This article is the latest in AR Insider’s editorial contributor program. Find out more or contact us to participate here. Authors’ opinions are their own.
Why Augmented Reality Will Be A Post-Pandemic Mainstay For eCommerce
by Jon Cheney
The global COVID-19 pandemic has created upheaval in countless ways, forcing many to adapt to a new way of living. Similarly, every industry has had to learn how to adapt in order to stay afloat. The online retail industry, in particular, has seen many changes as the pandemic has pressed on.
For example, the initial impact saw a major uptick in online sales for eCommerce brands, up nearly 50 percent in April. This makes sense, as shopping online is the most obvious solution for the consumer to get what they need while sheltering in place.
However, as people normalize their lives around the pandemic, and the initial panic-buying has dropped off, a larger consumer trend is occurring that online retail brands should take note of.
Consumers Are Rethinking In-Person Purchases
Over the past few months since lockdowns began, people have had to change their idea of what it means to go out shopping. It’s no longer safe to simply run out for a quick item or errand without thinking ahead. Consumers are asking themselves “what do I need, how can I limit my exposure, and can I buy this from home?” Basically, the pandemic has shifted the consumer mindset on what needs to be purchased from a physical store. As a result, eCommerce brands have a chance to answer those questions for consumers by boosting their online experience.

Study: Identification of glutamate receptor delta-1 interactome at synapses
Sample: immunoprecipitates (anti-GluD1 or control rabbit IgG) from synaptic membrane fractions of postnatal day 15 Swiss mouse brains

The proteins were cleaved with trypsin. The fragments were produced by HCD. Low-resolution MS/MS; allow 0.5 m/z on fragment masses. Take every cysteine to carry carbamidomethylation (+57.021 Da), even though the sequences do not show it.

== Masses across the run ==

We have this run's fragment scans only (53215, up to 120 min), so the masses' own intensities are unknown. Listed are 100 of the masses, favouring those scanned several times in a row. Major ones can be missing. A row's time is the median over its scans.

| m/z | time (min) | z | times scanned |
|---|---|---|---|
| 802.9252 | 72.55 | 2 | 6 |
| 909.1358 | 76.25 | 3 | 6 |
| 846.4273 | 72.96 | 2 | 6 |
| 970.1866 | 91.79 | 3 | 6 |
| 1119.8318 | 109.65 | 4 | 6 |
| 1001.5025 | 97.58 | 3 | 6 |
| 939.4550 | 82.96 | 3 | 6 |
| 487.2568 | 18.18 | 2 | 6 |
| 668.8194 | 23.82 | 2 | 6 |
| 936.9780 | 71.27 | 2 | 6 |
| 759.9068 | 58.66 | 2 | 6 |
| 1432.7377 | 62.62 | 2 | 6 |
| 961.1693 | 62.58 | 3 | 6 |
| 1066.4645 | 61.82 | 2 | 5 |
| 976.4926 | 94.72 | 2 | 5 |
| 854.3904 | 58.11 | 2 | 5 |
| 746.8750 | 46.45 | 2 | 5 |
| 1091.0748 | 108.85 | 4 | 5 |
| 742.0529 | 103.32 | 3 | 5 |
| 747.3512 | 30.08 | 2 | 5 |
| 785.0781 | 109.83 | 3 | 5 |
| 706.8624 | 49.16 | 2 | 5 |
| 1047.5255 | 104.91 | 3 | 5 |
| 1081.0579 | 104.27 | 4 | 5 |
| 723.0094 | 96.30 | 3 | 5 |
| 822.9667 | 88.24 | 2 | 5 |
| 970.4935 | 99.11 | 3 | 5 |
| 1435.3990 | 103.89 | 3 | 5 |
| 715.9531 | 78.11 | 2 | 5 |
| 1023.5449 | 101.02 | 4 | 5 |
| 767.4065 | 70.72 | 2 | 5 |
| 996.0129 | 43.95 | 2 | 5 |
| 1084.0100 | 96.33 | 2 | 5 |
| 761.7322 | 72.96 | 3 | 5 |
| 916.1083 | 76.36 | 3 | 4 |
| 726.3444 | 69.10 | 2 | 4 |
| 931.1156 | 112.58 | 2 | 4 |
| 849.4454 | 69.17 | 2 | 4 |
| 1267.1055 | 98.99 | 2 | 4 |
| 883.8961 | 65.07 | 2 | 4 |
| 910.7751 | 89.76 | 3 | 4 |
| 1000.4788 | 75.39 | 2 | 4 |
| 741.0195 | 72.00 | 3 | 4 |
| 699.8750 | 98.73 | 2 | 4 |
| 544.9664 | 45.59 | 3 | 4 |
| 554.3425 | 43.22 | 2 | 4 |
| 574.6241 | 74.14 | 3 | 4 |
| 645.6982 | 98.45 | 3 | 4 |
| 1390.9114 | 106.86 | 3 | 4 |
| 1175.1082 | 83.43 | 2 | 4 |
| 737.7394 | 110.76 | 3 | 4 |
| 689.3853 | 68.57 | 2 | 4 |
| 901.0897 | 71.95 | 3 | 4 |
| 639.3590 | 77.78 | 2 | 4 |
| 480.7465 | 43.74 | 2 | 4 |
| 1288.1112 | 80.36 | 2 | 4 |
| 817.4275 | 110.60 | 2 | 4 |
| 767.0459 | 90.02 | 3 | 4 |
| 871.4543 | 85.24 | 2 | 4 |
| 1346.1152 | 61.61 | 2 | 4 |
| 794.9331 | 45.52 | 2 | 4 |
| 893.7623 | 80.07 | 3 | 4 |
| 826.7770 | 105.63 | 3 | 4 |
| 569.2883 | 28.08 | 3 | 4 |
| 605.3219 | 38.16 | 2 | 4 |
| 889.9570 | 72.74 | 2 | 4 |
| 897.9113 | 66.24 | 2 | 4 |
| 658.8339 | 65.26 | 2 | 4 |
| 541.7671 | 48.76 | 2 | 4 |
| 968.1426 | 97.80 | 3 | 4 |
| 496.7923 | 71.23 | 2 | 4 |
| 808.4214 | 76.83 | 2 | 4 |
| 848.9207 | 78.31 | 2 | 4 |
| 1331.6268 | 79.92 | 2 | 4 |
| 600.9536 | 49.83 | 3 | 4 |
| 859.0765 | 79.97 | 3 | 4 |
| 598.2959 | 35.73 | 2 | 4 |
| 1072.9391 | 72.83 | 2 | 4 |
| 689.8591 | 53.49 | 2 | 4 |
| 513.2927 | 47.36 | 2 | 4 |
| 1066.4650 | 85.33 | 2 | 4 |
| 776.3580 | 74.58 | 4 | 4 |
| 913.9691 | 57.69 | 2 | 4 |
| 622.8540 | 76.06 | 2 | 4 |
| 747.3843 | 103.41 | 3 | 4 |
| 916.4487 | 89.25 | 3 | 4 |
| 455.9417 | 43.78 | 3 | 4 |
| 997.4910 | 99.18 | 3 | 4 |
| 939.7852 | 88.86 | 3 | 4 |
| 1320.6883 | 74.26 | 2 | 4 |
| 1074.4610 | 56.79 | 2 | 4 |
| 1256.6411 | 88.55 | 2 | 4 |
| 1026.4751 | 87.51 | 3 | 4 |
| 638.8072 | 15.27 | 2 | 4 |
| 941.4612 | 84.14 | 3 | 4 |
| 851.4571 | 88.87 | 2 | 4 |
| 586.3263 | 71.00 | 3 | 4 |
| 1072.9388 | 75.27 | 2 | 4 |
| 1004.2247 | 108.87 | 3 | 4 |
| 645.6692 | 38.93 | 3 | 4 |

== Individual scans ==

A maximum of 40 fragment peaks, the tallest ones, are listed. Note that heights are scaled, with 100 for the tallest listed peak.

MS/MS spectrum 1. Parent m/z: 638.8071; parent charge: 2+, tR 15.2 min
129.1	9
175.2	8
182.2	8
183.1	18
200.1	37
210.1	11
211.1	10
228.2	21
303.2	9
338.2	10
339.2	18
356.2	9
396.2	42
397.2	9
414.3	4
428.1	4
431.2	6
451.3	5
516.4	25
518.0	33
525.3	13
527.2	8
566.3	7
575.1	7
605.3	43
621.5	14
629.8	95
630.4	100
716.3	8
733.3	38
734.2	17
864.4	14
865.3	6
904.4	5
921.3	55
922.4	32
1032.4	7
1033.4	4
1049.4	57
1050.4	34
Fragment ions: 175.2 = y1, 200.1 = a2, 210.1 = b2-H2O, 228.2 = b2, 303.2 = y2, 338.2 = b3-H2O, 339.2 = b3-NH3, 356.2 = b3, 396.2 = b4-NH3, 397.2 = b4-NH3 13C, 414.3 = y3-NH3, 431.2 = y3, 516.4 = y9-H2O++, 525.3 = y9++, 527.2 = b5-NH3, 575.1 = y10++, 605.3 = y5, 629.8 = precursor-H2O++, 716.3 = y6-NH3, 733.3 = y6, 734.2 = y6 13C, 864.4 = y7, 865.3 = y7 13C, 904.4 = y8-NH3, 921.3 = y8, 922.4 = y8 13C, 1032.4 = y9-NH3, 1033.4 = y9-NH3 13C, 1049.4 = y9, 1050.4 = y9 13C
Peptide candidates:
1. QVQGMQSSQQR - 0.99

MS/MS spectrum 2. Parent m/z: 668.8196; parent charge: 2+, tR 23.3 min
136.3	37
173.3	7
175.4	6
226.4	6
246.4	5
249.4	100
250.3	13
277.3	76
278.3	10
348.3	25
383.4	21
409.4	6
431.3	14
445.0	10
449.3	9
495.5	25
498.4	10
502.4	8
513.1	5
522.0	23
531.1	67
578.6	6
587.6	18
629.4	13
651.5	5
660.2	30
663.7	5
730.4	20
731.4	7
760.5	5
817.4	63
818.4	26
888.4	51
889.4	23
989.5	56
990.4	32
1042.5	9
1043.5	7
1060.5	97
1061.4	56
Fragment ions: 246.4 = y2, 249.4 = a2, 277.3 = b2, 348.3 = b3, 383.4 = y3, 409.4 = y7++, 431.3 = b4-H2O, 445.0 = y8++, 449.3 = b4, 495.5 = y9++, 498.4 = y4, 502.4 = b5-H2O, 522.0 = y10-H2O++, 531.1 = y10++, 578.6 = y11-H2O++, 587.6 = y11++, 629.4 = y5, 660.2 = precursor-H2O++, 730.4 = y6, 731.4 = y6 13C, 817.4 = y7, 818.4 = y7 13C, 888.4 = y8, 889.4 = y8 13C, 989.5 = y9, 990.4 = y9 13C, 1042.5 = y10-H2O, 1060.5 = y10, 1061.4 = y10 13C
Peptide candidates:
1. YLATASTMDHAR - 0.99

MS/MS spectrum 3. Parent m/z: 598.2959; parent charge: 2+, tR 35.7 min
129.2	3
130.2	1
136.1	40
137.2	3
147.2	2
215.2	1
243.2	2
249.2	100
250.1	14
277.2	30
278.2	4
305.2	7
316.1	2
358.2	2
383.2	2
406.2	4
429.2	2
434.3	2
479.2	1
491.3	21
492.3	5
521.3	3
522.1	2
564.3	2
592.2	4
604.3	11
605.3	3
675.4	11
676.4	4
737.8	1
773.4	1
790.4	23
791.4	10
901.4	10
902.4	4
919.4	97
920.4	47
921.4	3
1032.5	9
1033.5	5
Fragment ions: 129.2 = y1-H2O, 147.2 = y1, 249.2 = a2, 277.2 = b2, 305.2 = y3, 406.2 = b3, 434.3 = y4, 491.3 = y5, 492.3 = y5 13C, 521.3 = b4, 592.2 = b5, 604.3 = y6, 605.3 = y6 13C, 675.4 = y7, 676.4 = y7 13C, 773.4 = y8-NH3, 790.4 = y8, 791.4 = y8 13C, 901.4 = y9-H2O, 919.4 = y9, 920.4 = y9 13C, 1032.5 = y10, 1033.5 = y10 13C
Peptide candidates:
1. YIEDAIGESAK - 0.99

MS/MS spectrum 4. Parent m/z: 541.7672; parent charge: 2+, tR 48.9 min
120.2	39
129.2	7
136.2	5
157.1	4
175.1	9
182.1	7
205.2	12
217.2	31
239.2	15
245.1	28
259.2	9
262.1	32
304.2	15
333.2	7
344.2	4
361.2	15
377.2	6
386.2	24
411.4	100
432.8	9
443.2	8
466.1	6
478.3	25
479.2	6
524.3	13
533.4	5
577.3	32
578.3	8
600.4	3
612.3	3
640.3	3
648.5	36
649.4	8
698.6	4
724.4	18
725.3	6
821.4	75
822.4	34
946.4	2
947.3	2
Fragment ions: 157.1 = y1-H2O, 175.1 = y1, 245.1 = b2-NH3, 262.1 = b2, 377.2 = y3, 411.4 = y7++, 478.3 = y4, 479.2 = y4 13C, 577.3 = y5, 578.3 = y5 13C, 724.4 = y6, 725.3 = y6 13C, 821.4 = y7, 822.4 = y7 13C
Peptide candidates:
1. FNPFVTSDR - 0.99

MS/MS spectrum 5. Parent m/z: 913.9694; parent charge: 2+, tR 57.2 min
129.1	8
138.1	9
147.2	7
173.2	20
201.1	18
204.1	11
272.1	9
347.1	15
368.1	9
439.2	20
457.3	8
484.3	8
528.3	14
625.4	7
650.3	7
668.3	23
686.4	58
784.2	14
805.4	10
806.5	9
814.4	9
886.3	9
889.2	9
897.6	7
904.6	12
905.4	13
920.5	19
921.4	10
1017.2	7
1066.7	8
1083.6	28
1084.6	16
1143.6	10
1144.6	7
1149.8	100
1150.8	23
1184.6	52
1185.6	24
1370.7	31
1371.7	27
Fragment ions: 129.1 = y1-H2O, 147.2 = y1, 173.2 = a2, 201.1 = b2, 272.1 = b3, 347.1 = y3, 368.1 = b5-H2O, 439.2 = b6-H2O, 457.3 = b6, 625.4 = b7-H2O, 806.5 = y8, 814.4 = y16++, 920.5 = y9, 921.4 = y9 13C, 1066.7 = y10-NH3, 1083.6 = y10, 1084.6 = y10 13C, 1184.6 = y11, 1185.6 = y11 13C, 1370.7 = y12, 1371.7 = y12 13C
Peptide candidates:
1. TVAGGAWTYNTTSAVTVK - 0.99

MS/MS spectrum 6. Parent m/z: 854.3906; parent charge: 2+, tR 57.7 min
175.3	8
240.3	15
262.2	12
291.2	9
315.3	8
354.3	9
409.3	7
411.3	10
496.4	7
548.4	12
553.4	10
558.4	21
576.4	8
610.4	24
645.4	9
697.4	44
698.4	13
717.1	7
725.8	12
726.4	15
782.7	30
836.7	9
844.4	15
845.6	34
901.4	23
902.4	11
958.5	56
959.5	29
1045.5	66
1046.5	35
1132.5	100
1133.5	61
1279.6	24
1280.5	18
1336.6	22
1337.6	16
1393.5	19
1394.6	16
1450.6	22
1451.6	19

Why Augmented Reality Suits Online Retail
Augmented reality (AR) is one of the most powerful digital tools in the world. The technology has been adapted by dozens of brands into a number of uses, including education, marketing, L&D training and more, and AR’s flexibility allows itself to be applied strategically in an online retail context too. Brands that have been early adopters of AR technology on their eCommerce sites have seen a significant lift in sales for years. Internal data from brands including Nestle and Overstock.com, show conversion rates are increasing anywhere from 10 percent to as much as 200 percent and product returns are dropping by 25 percent. Time to make buying decisions has been cut in half. AR is making impacts with real Return-On-Investment (ROI) that can’t be ignored, even without the pandemic.
Following guidelines and refraining from going outside as much as possible requires consumers to be careful and confident in their online purchase decisions. Mistakes equate to more time spent outside having unnecessary interactions, thus raising risk all around. AR has the potential to mitigate this by better informing purchase decisions and bringing a unique and immersive brand experience right to the customer’s home.
We Already Have Real-World Examples
Before the pandemic struck, brands were already reaping the benefits of AR. Getting creative is the name of the game, and several brands stand out as exceptional examples of how AR can be effectively applied: